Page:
Goodnight, Nebraska (Paperback)
At the age of 17, Randall Hunsacker shoots his mother's boyfriend, steals a car and comes close to killing himself. His second chance lies in a small Nebraska farm town, where the landmarks include McKibben's Mobil Station, Frmka's Superette, and a sign that says The Wages of Sin is Hell. This is Goodnight, a place so ingrown and provincial that Randall calls it "Sludgeville"-until he starts thinking of it as home.
In this pitch-perfect novel, Tom McNeal explores the currents of hope, passion, and cruelty beneath the surface of the American heartland. In Randall, McNeal creates an outcast whose redemption lies in Goodnight, a strange, small, but ultimately embracing community where Randall will inspire fear and adulation, win the love of a beautiful girl and nearly throw it all away.
About the Author
Tom McNeal was born in Santa Ana, California, where his father and grandfather raised oranges. He spent part of every summer at the Nebraska farm where his mother was born and raised, and after earning a BA in English at UC Berkeley and an MFA in creative writing at UC Irvine, he taught school in the town that was the inspiration for his first novel, Goodnight, Nebraska. Tom has been a Wallace Stegner Fellow and a Jones Lecturer at Stanford University, and his short stories have been widely anthologized.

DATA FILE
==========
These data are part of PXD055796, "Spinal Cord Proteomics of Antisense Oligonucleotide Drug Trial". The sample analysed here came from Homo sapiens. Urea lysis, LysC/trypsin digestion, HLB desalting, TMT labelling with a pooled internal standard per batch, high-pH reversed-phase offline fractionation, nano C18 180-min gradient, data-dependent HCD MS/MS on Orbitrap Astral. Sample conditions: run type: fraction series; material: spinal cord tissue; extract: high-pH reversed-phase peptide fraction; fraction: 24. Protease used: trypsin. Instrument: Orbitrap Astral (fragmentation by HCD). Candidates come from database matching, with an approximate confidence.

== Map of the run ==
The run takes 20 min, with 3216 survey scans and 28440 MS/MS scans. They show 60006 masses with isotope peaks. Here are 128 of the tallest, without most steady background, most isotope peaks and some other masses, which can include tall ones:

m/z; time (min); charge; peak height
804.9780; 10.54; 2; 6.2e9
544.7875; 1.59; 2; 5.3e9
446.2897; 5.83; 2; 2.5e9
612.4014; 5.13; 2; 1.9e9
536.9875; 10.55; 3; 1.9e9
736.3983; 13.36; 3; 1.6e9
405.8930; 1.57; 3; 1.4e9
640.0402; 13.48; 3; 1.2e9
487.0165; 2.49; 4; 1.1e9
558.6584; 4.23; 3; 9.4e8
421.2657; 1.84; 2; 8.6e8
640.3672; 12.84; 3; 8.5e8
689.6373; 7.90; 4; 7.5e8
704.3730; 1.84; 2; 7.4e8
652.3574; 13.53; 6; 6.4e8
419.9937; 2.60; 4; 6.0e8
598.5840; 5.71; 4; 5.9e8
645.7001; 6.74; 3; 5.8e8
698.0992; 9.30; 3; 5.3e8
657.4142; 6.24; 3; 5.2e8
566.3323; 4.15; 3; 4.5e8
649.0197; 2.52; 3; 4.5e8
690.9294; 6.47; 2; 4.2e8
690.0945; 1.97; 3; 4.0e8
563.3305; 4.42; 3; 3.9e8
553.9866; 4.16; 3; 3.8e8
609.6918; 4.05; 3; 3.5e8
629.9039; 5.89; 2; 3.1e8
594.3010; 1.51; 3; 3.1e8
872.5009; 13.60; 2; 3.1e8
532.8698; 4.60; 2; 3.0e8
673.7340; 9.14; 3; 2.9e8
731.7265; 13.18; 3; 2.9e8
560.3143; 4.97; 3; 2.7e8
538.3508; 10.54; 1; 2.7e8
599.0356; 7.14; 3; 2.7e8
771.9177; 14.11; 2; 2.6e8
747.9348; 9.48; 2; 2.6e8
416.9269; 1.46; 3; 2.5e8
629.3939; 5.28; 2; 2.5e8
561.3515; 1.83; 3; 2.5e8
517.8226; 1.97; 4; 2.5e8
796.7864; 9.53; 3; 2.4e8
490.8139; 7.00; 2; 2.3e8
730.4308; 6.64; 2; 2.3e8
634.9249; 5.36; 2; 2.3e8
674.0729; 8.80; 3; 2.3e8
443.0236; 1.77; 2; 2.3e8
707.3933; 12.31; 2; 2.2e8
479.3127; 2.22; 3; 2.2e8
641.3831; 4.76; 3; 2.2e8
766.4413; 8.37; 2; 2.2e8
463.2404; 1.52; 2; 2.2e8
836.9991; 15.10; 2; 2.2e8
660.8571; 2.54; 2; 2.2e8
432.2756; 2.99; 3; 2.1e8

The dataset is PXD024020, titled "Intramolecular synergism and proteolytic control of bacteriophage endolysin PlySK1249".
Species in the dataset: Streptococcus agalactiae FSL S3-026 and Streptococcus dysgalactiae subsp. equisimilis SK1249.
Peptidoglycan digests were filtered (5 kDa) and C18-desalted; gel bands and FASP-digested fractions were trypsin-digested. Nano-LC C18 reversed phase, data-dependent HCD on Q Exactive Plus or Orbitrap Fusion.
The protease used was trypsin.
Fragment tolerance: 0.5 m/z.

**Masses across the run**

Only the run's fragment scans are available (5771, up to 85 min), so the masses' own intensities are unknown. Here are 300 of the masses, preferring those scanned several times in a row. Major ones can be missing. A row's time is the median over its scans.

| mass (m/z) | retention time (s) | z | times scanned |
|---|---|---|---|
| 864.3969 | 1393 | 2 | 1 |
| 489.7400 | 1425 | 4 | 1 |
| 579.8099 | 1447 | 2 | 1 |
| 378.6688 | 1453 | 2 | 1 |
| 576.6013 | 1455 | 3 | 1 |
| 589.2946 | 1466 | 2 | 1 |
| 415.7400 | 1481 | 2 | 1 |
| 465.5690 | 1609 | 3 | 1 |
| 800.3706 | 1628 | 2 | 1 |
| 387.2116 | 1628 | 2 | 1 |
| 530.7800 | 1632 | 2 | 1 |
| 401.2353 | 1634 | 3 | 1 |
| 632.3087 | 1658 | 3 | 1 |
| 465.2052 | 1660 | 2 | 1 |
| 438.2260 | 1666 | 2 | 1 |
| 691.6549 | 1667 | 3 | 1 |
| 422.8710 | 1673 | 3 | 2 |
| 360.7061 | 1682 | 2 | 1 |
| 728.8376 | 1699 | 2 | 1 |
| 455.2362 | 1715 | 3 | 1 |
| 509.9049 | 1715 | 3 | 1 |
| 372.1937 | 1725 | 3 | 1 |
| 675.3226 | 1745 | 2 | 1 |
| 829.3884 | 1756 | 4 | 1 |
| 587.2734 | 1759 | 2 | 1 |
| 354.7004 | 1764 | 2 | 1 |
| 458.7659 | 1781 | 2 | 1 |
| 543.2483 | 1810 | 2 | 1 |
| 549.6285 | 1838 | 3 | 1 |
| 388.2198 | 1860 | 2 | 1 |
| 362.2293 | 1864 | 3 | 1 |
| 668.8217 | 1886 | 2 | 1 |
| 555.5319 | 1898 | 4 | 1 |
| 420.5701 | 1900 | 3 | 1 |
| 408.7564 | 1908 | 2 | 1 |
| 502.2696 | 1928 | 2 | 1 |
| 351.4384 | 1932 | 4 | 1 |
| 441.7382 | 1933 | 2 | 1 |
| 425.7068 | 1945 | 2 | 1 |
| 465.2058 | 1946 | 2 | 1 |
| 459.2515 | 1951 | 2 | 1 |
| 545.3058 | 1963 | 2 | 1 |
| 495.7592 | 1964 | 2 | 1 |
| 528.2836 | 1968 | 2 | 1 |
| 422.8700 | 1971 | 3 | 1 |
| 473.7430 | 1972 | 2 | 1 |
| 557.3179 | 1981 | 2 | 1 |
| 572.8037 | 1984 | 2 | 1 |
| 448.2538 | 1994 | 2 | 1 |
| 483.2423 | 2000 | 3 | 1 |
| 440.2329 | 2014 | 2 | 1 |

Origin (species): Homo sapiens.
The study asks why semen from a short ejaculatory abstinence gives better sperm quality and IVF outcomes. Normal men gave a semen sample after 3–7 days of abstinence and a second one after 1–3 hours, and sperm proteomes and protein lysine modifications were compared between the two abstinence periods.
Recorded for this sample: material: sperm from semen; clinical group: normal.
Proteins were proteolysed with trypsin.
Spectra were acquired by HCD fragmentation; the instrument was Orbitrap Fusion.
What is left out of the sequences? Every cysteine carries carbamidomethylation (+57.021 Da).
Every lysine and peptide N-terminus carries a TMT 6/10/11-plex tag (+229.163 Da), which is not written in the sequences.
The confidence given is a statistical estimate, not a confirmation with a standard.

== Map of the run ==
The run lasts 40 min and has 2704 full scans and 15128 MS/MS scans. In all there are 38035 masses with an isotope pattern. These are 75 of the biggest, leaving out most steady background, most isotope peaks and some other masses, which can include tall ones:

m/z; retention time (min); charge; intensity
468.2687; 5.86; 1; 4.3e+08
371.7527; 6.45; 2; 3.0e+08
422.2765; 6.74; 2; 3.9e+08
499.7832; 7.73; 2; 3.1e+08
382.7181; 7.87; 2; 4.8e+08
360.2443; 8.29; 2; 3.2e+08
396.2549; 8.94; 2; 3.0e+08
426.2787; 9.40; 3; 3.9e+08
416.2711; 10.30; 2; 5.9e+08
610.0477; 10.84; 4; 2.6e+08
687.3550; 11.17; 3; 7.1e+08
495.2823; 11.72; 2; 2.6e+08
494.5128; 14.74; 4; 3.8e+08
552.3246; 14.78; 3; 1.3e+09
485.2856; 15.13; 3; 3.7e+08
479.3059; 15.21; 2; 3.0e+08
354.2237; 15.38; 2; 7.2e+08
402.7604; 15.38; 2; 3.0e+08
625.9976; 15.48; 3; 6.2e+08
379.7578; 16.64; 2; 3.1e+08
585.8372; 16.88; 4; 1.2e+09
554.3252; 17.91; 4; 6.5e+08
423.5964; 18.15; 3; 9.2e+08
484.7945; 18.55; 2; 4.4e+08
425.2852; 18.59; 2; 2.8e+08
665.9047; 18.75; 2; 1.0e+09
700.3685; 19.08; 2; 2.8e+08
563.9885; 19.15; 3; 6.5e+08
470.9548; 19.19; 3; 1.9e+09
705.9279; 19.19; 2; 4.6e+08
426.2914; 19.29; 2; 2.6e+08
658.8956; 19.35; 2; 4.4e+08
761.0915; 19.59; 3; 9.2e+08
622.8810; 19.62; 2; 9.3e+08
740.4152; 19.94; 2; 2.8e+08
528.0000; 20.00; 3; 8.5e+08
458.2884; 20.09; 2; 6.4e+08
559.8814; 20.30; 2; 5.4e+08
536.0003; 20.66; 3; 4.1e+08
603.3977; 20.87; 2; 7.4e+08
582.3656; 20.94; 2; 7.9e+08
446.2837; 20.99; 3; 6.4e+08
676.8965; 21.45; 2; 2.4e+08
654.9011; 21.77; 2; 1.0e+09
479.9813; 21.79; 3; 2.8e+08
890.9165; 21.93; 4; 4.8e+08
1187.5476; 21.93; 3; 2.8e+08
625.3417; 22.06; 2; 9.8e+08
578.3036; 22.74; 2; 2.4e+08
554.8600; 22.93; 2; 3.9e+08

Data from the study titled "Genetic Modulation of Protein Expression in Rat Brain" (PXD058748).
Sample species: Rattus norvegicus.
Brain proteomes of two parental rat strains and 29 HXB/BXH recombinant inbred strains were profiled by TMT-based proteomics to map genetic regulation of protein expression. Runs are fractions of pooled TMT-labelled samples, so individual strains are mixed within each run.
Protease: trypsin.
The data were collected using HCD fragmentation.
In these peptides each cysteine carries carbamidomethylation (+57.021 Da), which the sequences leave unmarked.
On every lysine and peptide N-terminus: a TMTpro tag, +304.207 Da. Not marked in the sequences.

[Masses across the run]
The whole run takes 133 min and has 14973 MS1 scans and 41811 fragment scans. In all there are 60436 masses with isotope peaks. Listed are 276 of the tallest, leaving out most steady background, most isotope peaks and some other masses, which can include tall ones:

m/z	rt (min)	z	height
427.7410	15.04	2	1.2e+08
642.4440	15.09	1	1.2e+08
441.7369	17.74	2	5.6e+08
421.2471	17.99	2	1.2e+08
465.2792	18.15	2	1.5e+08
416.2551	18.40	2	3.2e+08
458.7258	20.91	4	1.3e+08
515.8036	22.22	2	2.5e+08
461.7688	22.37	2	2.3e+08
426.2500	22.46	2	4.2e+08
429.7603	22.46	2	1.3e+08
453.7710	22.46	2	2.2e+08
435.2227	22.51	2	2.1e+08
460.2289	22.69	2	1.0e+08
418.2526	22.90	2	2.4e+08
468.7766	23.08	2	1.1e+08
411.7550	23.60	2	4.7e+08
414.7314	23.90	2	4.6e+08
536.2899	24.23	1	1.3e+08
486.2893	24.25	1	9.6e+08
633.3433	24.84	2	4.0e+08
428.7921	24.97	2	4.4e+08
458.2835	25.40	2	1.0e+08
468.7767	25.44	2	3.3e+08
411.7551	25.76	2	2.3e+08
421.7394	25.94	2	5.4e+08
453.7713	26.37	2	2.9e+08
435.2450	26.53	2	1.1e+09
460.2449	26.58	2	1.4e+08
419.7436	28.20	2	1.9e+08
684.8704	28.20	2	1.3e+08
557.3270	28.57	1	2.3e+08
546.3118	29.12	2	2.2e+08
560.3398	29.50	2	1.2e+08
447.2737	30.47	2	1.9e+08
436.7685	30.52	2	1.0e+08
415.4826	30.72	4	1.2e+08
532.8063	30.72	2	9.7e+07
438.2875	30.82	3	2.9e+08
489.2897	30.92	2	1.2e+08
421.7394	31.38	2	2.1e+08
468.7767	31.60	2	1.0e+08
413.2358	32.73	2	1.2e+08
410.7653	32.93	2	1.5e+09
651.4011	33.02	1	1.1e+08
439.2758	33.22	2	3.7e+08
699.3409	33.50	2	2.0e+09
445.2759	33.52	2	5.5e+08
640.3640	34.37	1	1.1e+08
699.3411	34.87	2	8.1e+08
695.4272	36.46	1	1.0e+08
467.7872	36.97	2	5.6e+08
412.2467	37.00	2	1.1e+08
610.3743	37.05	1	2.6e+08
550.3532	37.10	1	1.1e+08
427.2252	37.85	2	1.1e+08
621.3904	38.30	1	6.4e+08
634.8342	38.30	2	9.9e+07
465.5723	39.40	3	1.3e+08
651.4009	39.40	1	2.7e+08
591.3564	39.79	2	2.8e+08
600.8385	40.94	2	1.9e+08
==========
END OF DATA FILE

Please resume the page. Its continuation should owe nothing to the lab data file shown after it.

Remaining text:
"You'll want...to buy copies for all your reading friends--flawless."--San Francisco Chronicle
"What a remarkable debut!... A small town that is as vivid and alive as Sinclair Lewis's Zenith, Sherwood Anderson's Winesburg, Ohio, and Garrison Keillor's Lake Wobegon."--The Denver Post
"Deft, touching, and humorous. In the tradition of Richard Ford, Raymond Carver, and Anne Tyler."--The Christian Science Monitor
"McNeal is aware that many more of us will accept the sadness we know than venture out in search of a possibly painful unknown--and he renders such decisions in language whose very plainess feels musical."--The New York Times
"A vivid, tender and thoughtful portrait of a great plains farm town. These sad, secret stories bring out the best of McNeal's writing, and are his finest and most lasting gifts to the reader."--Los Angeles Times
"Completely compelling. A beautifully drawn portrait of a town that at once combines and cradles the people who grow up in it."--National Public Radio
"A strange, bumpy, and memorable trip through small town USA--a compelling journey into the heart of American life."--Redbook